Hello All!

I am a scopist, and a client of mine wants me to use a semicolon on questions ending with "were you?" and "don't you?" et cetera. I was once a reporter, and when I was in court reporting school, we were taught to use a comma there.

I have looked in Lillian Morson and I have found a rule in the Question Mark section on Page 17, but I'm not sure how to convey it to my reporter. It's kind of confusing to me!

Here's an example of how my client wants it: "You weren't at the store the night it was robbed; were you?"

Am I wrong in thinking that should just be a comma there?

Thanks in advance for your help!

Sabrina Schneider
S.O.S. Scoping Services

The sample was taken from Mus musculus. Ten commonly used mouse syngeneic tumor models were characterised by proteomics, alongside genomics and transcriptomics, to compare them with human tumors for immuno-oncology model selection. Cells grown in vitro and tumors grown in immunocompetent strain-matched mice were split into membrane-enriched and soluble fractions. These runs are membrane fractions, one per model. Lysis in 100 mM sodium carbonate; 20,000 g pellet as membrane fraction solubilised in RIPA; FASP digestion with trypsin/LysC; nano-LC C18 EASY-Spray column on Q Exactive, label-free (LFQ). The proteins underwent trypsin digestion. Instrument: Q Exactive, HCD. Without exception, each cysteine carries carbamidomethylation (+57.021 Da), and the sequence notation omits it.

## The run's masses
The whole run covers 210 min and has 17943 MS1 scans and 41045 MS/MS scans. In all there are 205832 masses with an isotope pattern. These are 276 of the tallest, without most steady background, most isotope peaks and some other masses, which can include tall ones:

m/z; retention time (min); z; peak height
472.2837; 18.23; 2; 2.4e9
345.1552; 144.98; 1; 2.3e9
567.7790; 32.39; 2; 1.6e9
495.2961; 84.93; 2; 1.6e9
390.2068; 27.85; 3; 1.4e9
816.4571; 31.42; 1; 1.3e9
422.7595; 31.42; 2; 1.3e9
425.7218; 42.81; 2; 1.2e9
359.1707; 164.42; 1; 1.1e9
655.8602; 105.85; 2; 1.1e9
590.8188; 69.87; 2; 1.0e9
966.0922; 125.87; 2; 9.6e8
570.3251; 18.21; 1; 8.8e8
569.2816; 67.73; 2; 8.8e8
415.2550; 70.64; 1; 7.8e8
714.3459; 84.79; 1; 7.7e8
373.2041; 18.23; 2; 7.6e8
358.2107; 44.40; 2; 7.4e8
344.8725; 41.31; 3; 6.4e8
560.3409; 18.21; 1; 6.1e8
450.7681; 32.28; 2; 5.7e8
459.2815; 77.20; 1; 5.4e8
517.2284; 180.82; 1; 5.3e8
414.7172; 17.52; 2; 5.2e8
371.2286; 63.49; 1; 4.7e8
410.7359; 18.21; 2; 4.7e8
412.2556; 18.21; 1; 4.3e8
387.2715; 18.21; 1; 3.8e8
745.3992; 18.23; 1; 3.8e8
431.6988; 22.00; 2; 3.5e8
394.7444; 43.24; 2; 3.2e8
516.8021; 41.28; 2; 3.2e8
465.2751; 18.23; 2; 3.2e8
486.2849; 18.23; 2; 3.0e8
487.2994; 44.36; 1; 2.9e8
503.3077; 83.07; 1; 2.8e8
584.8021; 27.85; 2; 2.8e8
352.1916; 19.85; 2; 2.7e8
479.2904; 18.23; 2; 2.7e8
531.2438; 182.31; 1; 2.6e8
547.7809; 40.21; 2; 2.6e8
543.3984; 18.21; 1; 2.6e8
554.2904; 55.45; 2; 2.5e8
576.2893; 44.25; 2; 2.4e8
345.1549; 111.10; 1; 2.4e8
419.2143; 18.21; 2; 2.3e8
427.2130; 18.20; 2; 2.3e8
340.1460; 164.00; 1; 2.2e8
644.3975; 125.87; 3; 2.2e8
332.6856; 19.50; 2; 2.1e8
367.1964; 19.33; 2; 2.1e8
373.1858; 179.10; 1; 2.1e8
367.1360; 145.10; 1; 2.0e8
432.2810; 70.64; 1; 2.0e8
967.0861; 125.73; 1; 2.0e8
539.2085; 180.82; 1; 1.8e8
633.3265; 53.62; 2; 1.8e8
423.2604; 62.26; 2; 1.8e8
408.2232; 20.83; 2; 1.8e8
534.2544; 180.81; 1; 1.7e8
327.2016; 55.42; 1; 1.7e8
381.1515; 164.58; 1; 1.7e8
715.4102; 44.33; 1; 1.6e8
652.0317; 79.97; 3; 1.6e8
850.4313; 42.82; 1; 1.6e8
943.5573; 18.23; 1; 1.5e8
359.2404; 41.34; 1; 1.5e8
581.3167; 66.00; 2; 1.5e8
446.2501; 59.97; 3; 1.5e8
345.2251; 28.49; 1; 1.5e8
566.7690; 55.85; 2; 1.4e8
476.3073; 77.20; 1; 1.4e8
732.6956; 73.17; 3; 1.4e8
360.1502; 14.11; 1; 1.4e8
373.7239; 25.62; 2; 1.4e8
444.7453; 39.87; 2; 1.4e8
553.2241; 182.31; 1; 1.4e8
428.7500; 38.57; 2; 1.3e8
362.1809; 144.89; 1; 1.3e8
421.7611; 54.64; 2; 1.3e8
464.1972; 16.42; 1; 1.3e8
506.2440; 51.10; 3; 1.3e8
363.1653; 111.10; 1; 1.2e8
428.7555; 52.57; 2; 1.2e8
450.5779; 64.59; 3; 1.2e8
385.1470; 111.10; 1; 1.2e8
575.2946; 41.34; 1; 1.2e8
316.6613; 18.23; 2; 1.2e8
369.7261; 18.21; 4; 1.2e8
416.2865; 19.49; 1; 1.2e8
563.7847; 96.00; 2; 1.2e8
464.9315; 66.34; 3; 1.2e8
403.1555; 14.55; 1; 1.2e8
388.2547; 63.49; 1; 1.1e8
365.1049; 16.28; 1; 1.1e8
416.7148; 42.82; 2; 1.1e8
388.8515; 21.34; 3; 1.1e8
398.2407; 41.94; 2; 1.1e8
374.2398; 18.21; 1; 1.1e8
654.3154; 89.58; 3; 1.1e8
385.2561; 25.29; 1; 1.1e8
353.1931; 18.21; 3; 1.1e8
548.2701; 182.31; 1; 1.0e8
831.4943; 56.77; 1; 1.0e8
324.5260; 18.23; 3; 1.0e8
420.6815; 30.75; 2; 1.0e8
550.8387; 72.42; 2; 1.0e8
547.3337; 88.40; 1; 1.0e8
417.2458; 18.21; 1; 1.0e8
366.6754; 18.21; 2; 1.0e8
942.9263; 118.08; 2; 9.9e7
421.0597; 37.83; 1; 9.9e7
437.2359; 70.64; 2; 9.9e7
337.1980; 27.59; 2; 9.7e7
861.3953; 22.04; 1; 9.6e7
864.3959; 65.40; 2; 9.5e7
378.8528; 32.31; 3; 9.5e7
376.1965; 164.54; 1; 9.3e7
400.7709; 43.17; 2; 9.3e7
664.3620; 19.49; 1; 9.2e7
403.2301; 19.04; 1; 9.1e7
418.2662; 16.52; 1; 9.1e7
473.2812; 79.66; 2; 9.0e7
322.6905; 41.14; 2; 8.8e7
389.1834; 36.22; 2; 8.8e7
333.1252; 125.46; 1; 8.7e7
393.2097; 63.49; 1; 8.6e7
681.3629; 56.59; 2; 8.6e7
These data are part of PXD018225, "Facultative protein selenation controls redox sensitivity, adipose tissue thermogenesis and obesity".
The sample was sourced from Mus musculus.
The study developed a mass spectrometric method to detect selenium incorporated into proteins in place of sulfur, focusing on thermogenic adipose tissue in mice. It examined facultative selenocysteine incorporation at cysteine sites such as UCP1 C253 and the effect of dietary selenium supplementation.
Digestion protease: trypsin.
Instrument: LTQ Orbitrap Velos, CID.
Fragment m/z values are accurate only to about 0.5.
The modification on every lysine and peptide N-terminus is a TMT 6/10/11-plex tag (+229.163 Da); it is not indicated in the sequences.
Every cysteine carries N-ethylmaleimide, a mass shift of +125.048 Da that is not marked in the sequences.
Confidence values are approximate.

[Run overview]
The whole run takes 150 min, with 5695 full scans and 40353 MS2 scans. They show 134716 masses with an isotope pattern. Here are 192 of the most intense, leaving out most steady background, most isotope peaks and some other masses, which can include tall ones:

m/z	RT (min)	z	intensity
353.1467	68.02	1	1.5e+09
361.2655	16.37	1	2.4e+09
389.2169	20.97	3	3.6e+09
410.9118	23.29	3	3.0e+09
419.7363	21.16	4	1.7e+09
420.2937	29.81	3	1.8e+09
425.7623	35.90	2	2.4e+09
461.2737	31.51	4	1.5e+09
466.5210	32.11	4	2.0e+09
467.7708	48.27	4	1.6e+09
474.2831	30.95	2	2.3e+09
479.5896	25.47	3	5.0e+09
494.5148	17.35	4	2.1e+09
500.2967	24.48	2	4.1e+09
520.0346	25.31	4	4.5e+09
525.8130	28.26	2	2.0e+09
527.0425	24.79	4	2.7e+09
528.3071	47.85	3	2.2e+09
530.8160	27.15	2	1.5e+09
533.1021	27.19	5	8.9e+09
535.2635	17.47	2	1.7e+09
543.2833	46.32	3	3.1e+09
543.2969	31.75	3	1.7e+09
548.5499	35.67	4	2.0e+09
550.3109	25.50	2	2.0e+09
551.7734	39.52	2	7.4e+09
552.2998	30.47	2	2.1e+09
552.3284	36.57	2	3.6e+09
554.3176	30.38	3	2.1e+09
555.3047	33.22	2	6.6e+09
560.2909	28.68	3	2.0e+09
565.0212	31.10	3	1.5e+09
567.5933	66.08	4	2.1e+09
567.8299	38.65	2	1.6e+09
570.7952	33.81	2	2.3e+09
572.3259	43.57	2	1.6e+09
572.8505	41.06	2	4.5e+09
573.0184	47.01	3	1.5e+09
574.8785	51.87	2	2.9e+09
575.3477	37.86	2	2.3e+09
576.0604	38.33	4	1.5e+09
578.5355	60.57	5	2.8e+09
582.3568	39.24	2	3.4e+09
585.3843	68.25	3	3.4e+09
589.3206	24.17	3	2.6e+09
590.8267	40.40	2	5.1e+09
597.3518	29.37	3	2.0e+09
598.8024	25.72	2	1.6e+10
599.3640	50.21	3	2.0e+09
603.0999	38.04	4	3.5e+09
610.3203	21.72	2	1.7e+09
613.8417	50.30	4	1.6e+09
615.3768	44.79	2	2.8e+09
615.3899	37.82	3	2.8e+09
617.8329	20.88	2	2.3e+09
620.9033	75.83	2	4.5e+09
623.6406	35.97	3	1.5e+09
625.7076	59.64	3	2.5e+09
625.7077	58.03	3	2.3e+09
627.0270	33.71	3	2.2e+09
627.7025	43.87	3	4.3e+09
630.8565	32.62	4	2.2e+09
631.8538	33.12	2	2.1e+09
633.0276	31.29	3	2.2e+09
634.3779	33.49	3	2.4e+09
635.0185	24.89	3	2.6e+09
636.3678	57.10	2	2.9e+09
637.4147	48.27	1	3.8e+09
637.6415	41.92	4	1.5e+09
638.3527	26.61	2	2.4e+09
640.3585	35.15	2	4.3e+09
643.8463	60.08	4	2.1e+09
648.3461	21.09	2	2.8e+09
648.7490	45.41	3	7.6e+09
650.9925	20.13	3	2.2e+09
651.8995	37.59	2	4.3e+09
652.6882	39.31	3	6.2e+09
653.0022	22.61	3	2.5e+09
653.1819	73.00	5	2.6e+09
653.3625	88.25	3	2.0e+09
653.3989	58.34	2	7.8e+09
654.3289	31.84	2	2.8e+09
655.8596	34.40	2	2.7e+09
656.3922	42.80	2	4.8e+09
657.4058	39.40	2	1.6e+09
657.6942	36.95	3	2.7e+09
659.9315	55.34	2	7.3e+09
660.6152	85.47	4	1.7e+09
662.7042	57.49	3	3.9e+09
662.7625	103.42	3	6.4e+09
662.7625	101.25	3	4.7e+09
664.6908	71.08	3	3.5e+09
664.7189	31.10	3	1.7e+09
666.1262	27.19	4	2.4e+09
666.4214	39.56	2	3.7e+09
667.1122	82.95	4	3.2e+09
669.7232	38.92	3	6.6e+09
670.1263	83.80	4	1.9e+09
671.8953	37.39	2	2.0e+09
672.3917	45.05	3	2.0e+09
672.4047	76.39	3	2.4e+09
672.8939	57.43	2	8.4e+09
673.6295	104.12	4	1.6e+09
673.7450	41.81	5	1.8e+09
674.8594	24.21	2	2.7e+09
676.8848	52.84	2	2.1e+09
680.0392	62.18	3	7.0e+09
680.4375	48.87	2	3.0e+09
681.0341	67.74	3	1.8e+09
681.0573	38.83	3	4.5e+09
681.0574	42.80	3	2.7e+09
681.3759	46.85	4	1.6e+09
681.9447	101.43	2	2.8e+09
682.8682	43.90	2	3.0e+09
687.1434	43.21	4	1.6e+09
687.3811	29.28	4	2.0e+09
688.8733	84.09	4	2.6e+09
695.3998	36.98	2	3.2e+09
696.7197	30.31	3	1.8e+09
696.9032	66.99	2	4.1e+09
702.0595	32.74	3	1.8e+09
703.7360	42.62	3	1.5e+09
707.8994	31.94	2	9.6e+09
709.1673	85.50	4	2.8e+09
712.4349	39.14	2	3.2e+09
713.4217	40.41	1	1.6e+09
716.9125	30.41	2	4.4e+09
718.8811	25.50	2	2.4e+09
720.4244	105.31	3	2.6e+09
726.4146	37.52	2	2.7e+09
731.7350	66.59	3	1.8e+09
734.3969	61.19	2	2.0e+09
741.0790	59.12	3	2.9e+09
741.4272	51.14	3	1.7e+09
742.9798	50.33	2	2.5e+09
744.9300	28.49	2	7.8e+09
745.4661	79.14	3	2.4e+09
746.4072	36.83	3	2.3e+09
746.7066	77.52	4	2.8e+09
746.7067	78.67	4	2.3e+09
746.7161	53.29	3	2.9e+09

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You are 100% correct. These are known as echo questions and require a comma and not a semi. They are not joining two independent clauses; rather, they're repeating (echoing) the subject and verb from the main clause.

I like to introduce the topic of echo questions by saying, "You do know what an echo question is, don't you?"

Thank you, Adam!

I read the rule concerning echo questions, but I was still a little muddy on it. I wanted to be able to convey it precisely and concisely to my reporter so she didn't think I just wanted to do it my way; that there was, in fact, some rule to back me up. Thank you, thank you.

I would use a comma. See Morson's Rule 78, example a. In my edition 2d 1997) of Morson it's page 47
Found it, Phil, and thanks. I appreciate it!

Your're welcome. I think I found it by looking up "phrases" as opposed to looking up "commas". I don't fault you for looking it up under "commas", I would've done that too, but I didn't like Morson's answers in relation to your example, so took it a step further and looked under "phrases".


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